What is Telehealth?
Telehealth is the use of telecommunication to provide medical services to patients. The practitioner typically uses videoconferencing to administer patient sessions in real-time but may utilise other formats, such as telephone or email, for related communication. Telehealth is sometimes referred to as telemedicine.
Telehealth has become even more essential during the coronavirus (COVID-19) pandemic. Fears of spreading and catching the virus during in-person medical visits have led to a greater interest in, and use of, technology to provide and receive health care.
Can I book a Telehealth appointment with OccPhyz?
Yes, you can. But there are limitations on what our specialist Occupational Physicians will accept for telehealth appointments.
- Patient must be physically unable to travel to one of our 10 clinic locations. Unwillingness to travel is not a reason we accept for telehealth appointments.
- Certain medical conditions cannot be assessed by telehealth. For example, injuries with or suspected nerve damage or sensory changes.
- Patients with musculoskeletal injuries for assessment, may be required to attend the appointment with a physiotherapist or other health professional to take measurements for our doctor.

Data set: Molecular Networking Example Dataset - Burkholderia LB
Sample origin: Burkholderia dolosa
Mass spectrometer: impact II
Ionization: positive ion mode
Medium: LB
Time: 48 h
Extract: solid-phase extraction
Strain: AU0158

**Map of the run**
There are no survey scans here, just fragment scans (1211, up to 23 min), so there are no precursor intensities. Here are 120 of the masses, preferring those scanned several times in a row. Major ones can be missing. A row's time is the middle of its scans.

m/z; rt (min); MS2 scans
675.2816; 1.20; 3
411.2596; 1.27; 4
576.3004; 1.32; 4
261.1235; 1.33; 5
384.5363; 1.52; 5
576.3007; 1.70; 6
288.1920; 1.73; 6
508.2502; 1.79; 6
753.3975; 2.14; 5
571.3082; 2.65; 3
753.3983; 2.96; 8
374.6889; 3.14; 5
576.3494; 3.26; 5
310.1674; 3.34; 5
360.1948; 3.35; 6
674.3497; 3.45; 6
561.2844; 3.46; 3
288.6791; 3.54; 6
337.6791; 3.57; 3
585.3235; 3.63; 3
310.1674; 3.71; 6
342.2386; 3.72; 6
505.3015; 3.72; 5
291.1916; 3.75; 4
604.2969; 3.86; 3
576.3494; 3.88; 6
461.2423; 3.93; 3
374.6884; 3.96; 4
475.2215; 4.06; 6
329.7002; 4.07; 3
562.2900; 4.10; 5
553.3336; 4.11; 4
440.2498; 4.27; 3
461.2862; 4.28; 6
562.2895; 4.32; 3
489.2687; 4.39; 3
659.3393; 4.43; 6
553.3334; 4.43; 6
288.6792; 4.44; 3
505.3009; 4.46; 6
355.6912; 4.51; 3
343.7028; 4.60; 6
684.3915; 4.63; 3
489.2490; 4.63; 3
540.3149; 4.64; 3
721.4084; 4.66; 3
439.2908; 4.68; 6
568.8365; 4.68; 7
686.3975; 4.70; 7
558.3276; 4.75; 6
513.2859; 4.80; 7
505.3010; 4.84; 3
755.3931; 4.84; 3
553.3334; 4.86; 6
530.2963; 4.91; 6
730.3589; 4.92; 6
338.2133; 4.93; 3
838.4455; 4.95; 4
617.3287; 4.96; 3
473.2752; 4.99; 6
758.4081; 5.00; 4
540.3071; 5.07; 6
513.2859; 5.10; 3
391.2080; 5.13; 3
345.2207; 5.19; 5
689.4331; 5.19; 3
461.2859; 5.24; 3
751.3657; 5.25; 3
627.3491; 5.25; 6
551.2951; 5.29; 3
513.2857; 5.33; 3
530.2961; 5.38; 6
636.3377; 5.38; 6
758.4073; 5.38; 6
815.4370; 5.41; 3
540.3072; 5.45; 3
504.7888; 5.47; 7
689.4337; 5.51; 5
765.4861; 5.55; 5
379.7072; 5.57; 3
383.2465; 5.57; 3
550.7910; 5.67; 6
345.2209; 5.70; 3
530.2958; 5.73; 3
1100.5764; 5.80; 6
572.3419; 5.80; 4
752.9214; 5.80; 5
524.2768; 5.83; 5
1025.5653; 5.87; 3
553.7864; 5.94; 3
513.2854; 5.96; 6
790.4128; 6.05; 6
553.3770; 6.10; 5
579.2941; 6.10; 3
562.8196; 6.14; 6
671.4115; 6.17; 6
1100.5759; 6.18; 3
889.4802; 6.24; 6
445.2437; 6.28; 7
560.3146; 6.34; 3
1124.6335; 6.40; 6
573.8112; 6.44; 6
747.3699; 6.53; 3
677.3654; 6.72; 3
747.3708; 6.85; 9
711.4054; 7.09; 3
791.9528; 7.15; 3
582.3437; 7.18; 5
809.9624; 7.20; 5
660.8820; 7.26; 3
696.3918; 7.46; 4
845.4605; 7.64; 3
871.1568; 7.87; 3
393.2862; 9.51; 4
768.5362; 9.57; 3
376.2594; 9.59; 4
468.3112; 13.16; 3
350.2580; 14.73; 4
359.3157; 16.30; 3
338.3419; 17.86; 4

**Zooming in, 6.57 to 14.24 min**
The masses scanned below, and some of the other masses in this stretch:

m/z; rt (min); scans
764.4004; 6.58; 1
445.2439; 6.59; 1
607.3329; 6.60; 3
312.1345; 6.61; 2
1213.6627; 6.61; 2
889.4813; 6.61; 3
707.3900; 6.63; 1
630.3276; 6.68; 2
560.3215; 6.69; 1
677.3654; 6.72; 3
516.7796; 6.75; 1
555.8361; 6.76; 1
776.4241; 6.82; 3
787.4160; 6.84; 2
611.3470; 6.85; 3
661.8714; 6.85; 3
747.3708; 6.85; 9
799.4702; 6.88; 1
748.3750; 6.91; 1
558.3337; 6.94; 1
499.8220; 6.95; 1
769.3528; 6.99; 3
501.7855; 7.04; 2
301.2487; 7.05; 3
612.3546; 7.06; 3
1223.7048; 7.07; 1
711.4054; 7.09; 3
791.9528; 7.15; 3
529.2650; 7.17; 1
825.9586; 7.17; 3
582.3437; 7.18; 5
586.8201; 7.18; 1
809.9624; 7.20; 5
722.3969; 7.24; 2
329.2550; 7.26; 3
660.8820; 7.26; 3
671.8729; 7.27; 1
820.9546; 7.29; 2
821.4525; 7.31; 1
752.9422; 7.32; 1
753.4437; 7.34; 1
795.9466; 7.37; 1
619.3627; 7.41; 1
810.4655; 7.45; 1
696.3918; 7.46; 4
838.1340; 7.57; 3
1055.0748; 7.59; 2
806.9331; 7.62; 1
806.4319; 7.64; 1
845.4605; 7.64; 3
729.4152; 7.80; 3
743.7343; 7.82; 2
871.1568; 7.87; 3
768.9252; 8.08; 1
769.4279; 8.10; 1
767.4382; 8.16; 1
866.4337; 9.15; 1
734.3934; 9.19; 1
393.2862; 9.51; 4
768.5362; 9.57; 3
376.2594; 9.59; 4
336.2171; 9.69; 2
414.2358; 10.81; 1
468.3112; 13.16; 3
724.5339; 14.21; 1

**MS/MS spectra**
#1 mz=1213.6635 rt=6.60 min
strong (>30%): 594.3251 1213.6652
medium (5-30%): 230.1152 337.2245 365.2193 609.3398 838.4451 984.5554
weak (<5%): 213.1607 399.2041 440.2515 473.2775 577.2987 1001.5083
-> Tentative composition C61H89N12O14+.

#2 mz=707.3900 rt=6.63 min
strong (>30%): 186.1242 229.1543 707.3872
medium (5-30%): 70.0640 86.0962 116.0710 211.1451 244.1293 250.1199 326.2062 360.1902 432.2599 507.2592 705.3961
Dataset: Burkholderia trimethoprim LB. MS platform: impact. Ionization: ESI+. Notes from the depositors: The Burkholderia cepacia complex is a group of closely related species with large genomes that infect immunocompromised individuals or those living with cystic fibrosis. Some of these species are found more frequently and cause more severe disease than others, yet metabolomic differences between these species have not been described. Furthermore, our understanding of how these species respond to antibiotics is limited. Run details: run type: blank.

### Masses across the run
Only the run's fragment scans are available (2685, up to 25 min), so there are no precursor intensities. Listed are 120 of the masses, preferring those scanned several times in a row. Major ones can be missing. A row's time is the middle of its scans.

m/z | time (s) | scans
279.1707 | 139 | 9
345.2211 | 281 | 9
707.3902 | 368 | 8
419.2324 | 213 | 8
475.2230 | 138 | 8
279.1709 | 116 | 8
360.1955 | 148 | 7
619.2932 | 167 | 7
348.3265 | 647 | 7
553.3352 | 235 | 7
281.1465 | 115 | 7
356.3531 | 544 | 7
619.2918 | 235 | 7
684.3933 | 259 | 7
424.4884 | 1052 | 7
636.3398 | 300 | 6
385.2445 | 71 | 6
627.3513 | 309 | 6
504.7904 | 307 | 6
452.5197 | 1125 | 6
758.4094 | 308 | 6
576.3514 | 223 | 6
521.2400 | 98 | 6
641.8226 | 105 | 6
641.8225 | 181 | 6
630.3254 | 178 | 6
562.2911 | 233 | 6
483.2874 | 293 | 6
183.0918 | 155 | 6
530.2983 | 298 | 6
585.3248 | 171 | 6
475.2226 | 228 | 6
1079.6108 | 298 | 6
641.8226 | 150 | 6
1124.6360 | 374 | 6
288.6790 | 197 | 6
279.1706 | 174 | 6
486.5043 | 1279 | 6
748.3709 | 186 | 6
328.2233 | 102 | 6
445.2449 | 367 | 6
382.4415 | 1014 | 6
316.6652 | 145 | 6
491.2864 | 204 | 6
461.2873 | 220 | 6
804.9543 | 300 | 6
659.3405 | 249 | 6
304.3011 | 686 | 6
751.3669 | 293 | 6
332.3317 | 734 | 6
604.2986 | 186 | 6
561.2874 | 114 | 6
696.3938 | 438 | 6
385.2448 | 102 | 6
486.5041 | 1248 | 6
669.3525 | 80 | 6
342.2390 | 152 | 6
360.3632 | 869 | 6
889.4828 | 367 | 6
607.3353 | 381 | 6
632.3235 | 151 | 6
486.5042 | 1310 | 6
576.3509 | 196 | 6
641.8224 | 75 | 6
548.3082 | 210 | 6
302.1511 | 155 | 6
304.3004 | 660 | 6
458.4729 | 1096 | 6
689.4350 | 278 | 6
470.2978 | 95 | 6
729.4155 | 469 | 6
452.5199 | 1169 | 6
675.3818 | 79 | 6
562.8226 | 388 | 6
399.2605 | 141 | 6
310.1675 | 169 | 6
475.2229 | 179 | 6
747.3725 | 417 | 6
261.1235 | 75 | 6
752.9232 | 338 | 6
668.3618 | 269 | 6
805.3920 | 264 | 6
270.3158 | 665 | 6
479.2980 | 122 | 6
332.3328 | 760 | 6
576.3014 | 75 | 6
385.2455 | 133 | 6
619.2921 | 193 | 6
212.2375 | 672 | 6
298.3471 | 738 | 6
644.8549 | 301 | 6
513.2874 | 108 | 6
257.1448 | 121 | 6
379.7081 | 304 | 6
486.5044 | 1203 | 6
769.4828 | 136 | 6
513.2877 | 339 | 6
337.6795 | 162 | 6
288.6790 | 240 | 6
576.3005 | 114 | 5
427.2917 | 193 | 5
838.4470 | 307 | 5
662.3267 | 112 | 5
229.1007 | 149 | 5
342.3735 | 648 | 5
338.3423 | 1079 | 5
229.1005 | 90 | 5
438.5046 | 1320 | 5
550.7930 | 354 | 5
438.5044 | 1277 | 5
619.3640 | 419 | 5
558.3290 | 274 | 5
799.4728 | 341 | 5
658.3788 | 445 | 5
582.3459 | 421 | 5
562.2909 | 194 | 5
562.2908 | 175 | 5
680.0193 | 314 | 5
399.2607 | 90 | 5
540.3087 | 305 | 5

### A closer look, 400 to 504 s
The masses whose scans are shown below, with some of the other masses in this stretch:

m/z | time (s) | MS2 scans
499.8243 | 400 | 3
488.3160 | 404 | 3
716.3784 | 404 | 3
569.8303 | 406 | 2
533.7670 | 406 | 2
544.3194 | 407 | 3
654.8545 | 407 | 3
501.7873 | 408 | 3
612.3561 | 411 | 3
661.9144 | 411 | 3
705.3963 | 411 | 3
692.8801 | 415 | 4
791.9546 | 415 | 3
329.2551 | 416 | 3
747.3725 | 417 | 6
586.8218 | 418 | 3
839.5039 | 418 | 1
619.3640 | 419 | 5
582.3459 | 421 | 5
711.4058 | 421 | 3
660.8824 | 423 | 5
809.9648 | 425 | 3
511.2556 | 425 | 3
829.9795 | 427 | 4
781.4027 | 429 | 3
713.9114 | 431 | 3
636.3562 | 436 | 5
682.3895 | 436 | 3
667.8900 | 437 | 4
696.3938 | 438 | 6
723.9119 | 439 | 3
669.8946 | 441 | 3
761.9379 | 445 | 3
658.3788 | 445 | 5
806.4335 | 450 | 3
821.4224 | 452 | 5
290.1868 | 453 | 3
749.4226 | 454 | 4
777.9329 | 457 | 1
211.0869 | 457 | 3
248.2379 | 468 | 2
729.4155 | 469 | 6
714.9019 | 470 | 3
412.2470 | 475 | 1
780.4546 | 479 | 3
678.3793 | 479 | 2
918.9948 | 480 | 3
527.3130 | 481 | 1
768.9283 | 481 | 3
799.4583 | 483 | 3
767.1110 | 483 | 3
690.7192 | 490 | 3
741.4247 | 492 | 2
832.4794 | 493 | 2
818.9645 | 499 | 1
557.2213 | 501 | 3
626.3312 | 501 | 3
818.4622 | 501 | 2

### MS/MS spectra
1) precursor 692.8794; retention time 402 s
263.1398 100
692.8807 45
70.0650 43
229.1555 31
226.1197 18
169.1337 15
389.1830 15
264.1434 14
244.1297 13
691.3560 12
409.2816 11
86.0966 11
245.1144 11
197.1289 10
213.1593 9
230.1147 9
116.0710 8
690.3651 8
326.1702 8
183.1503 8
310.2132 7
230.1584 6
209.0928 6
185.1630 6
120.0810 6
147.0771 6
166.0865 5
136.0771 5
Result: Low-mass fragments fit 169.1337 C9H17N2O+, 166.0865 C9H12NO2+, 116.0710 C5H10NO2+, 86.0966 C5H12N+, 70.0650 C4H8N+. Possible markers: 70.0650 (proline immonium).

- Patient must send us their completed questionnaires, consent forms and photo ID before the day of appointment.
What are the downsides to Telehealth?
Telehealth does not replace a face to face appointment. There are notable restrictions with telehealth consultations, such as the inability to perform a hands on examination may make a definitive diagnosis difficult or impossible.
Telehealth offers a convenient and cost-effective way to see your doctor without having to leave your home, but it does have a few downsides.
- It isn’t possible to do every type of visit remotely. You still have to go into the rooms for things like imaging tests and blood work, as well as for diagnoses that require a more hands-on approach.
- Confidentiality and privacy: Privacy, confidentiality and security may be problematic, particularly with internet-based technology.
- Technological limitations: Services provided by telehealth may be subject to technological limitations and uncertainty. A lack of bandwidth for video or internet-based consultations may hamper the delivery of care and lead to an increase in risk to patients.